Time to Take Airport Security to a Higher Plane

The Transportation Security Association is long overdue for an overhaul of its screening practices, policies and procedures.

As we mark the 15th year this month since the horrific World Trade Center attacks of Sept. 11, 2001, first and foremost I offer my respects to the tragedy’s nearly 3,000 victims and their families, and a tribute to the hundreds of heroic first responders, emergency services personnel and others involved in the rescue efforts, attending to the injured and crowd control. I am so thankful nothing approaching that scale has been inflicted against the United States since then, and extend the utmost gratitude to U.S. intelligence and anti-terrorist agencies and personnel. At the same time, the electronic security industry deserves a big pat on the back for the thousands of systems deployed that have helped prevent dastardly deeds.

With those sentiments aired, I am calling out a major player in this mix that has failed to step up to the plate: the Transportation Security Association (TSA). While the agency’s problems have been well documented the past couple of years (its director was recently dismissed) with respect to low caliber of personnel, understaffing, outrageously long passenger screening queues and ineptitude detecting dangerous carry-on items, I take issue with its lack of innovation, irrational policies and inconsistency.

If you regularly travel I am sure you have some of your own frustrating and mindboggling TSA experiences to share (please do so by writing me). To make the point, I will convey the most recent (not necessarily the most ludicrous) of several such incidents I have endured through the years. This one took place departing from Charlotte, N.C., for a routine business trip to Boston. It was there that one of my carry-on bags was pulled aside while going through the security screening checkpoint.

“There’s nothing in there of concern,” I confidently but courteously told the TSA officer.

However, after combing through the bag he zeroed in on the keyring holding my car and house keys, and in particular a 2-inch-long, keyshaped multitool (see photo). He removed it from the ring, conferred with another agent and then decided to confiscate it because one-third of one of its surfaces was a (dull) cutting edge. For several hundred flights spanning more than 12 years this handy little item had hung on my keyring without incident or issue of any kind.

Really!? Like I or anyone else could hijack or bring down a jetliner with such an implement? Like I otherwise posed any perceivable threat, had an apparent record of any wrongdoing or fit any type of high risk profile? Maybe they are not supposed to be profiling, but c’mon let’s get real here. Where is the consistency, logic or common sense? TSA screening processes have scarcely changed or improved one iota since 9/11. Meanwhile the airlines have made money hand-overfist while nickel-and-diming customers and delivering diminished service at every turn. Where is the accountability? Where is the innovation? Talk about criminal.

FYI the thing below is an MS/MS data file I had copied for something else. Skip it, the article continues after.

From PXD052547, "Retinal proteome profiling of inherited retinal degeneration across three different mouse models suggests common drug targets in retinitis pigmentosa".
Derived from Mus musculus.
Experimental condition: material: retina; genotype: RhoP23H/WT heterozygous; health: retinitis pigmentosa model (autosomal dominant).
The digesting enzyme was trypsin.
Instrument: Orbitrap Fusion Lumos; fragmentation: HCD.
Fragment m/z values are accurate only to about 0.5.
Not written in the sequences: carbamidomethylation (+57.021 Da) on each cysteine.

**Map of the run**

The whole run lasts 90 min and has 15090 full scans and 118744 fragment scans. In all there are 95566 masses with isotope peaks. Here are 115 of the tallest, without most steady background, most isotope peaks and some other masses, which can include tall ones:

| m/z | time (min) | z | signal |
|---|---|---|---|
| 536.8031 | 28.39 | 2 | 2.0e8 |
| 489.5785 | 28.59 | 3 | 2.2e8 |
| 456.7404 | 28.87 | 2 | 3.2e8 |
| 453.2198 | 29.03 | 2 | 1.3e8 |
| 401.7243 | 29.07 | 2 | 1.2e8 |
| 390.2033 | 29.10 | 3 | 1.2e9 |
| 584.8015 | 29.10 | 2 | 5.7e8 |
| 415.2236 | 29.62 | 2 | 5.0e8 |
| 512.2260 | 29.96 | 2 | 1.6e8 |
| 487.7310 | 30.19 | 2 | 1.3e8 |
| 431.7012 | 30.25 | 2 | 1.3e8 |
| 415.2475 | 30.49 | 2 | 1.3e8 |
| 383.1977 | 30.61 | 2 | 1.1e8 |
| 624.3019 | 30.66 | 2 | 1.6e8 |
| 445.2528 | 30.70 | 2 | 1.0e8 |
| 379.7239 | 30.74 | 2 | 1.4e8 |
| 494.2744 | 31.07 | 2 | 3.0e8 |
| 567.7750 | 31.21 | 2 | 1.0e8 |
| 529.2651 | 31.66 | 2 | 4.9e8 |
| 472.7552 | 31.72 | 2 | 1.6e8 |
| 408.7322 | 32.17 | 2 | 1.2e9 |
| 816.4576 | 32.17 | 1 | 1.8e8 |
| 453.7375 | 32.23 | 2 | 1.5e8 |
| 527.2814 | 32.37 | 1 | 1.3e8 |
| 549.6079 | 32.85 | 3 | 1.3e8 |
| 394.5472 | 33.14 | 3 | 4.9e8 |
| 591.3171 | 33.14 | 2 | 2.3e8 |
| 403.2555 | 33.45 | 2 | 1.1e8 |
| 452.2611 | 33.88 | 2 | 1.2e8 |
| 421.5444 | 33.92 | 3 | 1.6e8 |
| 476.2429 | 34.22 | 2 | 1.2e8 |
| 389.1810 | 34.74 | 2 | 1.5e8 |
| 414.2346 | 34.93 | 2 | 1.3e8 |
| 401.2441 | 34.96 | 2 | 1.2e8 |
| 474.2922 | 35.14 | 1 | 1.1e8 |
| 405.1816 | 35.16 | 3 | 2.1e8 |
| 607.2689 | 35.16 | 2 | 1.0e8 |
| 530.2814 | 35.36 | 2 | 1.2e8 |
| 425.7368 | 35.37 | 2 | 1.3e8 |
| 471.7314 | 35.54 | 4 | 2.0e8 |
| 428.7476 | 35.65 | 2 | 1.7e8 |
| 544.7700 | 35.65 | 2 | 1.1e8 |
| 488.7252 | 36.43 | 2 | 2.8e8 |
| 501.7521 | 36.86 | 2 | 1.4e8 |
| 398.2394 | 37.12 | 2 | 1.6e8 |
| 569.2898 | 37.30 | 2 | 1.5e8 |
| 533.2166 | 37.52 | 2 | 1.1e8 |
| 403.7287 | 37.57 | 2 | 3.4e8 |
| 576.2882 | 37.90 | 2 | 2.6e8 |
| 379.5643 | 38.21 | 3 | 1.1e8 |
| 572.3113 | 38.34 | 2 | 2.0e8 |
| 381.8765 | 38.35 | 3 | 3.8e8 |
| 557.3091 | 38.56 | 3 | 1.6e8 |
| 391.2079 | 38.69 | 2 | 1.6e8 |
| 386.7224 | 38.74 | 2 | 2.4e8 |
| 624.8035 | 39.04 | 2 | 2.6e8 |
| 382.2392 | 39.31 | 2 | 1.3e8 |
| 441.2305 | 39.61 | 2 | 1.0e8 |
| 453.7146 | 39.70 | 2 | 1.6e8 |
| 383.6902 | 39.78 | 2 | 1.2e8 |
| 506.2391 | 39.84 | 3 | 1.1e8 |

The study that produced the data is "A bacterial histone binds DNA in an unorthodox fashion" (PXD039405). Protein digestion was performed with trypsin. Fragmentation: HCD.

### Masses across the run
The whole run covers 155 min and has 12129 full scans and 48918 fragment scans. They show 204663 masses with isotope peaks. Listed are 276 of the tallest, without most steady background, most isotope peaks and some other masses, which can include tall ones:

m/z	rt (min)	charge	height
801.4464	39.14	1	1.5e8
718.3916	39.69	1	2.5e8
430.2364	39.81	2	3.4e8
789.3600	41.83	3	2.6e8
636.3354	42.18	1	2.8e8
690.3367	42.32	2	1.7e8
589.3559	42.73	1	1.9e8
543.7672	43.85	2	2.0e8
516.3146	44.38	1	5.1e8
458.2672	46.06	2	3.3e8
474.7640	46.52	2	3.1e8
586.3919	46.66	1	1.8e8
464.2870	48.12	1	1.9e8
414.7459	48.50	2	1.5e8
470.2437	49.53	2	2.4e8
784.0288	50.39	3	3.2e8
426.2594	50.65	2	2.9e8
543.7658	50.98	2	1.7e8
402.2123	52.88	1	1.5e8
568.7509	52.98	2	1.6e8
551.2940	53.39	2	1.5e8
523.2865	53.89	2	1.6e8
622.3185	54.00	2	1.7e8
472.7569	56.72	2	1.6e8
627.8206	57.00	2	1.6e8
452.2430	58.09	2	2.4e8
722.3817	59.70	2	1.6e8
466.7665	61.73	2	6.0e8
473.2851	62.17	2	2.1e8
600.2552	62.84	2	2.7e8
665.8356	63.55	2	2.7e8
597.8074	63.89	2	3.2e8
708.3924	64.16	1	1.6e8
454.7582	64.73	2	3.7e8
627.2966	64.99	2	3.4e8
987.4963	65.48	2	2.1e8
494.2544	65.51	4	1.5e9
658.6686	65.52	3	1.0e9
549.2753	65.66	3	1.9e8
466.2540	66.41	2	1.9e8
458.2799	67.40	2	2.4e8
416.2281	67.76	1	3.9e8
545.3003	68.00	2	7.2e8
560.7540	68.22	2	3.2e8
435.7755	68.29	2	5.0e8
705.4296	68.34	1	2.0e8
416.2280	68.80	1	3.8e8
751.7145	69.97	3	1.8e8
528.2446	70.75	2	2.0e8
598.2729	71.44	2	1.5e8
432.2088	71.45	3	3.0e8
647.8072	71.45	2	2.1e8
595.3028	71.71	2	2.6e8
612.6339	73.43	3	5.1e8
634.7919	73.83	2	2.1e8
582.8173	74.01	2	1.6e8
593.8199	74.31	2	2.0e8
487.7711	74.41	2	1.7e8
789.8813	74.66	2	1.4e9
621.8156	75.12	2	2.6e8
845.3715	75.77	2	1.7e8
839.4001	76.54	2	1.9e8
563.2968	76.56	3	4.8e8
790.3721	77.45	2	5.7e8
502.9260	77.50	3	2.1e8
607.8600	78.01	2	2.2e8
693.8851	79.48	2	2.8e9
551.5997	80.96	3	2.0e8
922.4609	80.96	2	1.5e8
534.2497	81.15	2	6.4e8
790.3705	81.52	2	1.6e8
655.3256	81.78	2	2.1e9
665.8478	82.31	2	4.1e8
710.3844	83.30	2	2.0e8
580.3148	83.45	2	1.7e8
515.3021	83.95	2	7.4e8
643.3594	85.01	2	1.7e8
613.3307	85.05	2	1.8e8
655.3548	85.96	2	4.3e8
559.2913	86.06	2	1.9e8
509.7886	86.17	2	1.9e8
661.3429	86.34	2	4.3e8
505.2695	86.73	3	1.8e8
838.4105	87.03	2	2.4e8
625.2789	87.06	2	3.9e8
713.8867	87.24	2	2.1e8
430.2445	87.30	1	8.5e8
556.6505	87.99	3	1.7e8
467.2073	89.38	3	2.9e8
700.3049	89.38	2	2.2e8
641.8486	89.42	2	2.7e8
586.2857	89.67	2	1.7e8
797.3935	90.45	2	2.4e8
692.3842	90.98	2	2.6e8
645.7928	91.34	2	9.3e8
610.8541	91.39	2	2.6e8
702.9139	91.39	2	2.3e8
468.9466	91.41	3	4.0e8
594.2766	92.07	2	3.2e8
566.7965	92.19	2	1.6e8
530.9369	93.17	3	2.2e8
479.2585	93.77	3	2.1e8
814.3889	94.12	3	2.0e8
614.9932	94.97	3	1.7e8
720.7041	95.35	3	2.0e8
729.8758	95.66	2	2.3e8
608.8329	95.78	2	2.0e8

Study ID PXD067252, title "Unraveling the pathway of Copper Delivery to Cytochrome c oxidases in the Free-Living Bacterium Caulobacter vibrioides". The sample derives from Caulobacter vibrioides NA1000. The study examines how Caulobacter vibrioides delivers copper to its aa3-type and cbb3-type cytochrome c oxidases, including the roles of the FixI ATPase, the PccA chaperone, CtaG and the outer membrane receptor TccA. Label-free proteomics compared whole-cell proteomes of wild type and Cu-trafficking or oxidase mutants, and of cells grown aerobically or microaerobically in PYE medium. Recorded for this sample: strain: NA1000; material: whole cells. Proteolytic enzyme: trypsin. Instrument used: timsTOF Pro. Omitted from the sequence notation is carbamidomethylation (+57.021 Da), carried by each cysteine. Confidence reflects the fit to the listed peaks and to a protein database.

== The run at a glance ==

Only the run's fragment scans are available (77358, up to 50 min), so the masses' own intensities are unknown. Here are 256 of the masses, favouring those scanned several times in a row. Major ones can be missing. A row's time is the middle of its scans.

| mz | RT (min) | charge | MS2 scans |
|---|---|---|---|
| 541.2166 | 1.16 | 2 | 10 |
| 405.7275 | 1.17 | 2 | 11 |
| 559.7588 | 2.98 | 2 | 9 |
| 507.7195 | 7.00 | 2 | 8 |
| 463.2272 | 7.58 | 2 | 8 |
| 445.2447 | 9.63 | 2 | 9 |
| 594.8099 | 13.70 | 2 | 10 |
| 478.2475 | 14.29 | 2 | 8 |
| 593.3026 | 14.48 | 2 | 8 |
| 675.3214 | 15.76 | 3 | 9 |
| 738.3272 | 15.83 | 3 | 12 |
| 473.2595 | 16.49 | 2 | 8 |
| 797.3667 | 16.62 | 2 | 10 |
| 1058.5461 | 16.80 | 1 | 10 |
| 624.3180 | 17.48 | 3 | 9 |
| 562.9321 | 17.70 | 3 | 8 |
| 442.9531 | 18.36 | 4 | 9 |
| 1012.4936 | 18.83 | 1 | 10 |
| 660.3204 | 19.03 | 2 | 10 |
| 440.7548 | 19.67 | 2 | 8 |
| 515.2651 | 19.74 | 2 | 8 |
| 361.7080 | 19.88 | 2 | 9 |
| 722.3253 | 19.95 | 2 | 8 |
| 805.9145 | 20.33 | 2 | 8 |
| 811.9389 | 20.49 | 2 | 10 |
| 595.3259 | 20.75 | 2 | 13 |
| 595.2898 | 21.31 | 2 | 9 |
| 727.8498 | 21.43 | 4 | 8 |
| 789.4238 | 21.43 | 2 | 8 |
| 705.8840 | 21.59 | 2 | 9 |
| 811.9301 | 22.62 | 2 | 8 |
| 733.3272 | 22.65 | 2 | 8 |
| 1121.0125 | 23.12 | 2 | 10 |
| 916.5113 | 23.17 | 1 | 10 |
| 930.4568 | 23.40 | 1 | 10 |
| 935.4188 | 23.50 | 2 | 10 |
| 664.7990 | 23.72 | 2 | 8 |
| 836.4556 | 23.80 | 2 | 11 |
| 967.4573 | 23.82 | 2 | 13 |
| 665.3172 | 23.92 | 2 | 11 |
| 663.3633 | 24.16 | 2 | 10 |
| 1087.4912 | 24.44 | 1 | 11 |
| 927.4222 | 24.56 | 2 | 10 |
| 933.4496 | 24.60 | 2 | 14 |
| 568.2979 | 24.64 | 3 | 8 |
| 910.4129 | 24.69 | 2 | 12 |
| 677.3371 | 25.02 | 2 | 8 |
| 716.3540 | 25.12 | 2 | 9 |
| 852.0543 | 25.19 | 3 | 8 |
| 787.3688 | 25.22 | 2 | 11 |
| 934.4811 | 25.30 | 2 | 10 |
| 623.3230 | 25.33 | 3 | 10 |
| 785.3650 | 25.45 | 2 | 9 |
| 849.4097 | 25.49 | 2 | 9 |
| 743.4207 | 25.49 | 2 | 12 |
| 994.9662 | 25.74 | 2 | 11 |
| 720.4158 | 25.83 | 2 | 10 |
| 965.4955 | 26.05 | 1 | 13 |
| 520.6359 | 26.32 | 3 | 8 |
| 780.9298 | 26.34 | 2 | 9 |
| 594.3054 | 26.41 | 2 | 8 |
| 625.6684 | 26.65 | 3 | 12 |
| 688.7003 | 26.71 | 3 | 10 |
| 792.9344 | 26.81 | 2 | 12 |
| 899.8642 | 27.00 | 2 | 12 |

Here is a sampling of items that are allowed on planes: screwdrivers up to 7 inches; lighters; walking canes; knitting needles; pens and pencils; and keys. Any of those are at least as “dangerous” as the benign tool TSA stripped me of; hell, long fingernails, teeth, fists and feet are more imposing. I’ve sat next to guys whose B.O. was a bigger hazard. All kidding aside, U.S. airport security is a travesty.

Bringing on a new director is not enough. It’s unacceptable how TSA has been allowed to conduct itself, and the whole system screams for an overhaul. All practices, policies, procedures, training and technology must be revaluated, with a new mentality of continuous improvement instituted. Speaking of technology, today’s security industry has so much to offer with leading-edge solutions like biometrics, video analytics and physical security incident management (PSIM).

While the government, airports, airlines and American public (for not saying enough is enough) must all share the blame, any of them can just as well assume a leadership role in blazing a more sensible future. I get airport security is a monumental task. Nevertheless, we must not give in to fear or allow security to devolve into mindless execution, instead ensuring intelligence, ingenuity and good judgment prevail. Otherwise perhaps as some have suggested, privatization is the answer and we let the Elon Musks, Jeff Bezoses and Larry Pages of the world take a crack at it.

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About the Author


Scott Goldfine is Editor-in-Chief and Associate Publisher of Security Sales & Integration. Well-versed in the technical and business aspects of electronic security (video surveillance, access control, systems integration, intrusion detection, fire/life safety), Goldfine is nationally recognized as an industry expert and speaker. Goldfine is involved in several security events and organizations, including the Electronic Security Association (ESA), Security Industry Association (SIA), Security Industry Alarm Coalition (SIAC), False Alarm Reduction Association (FARA), ASIS Int'l and more. Goldfine also serves on several boards, including the SIA Marketing Committee, CSAA Marketing and Communications Committee, PSA Cybersecurity Advisory Council and Robolliance. He is a certified alarm technician, former cable-TV tech, audio company entrepreneur, and lifelong electronics and computers enthusiast. Goldfine joined Security Sales & Integration in 1998.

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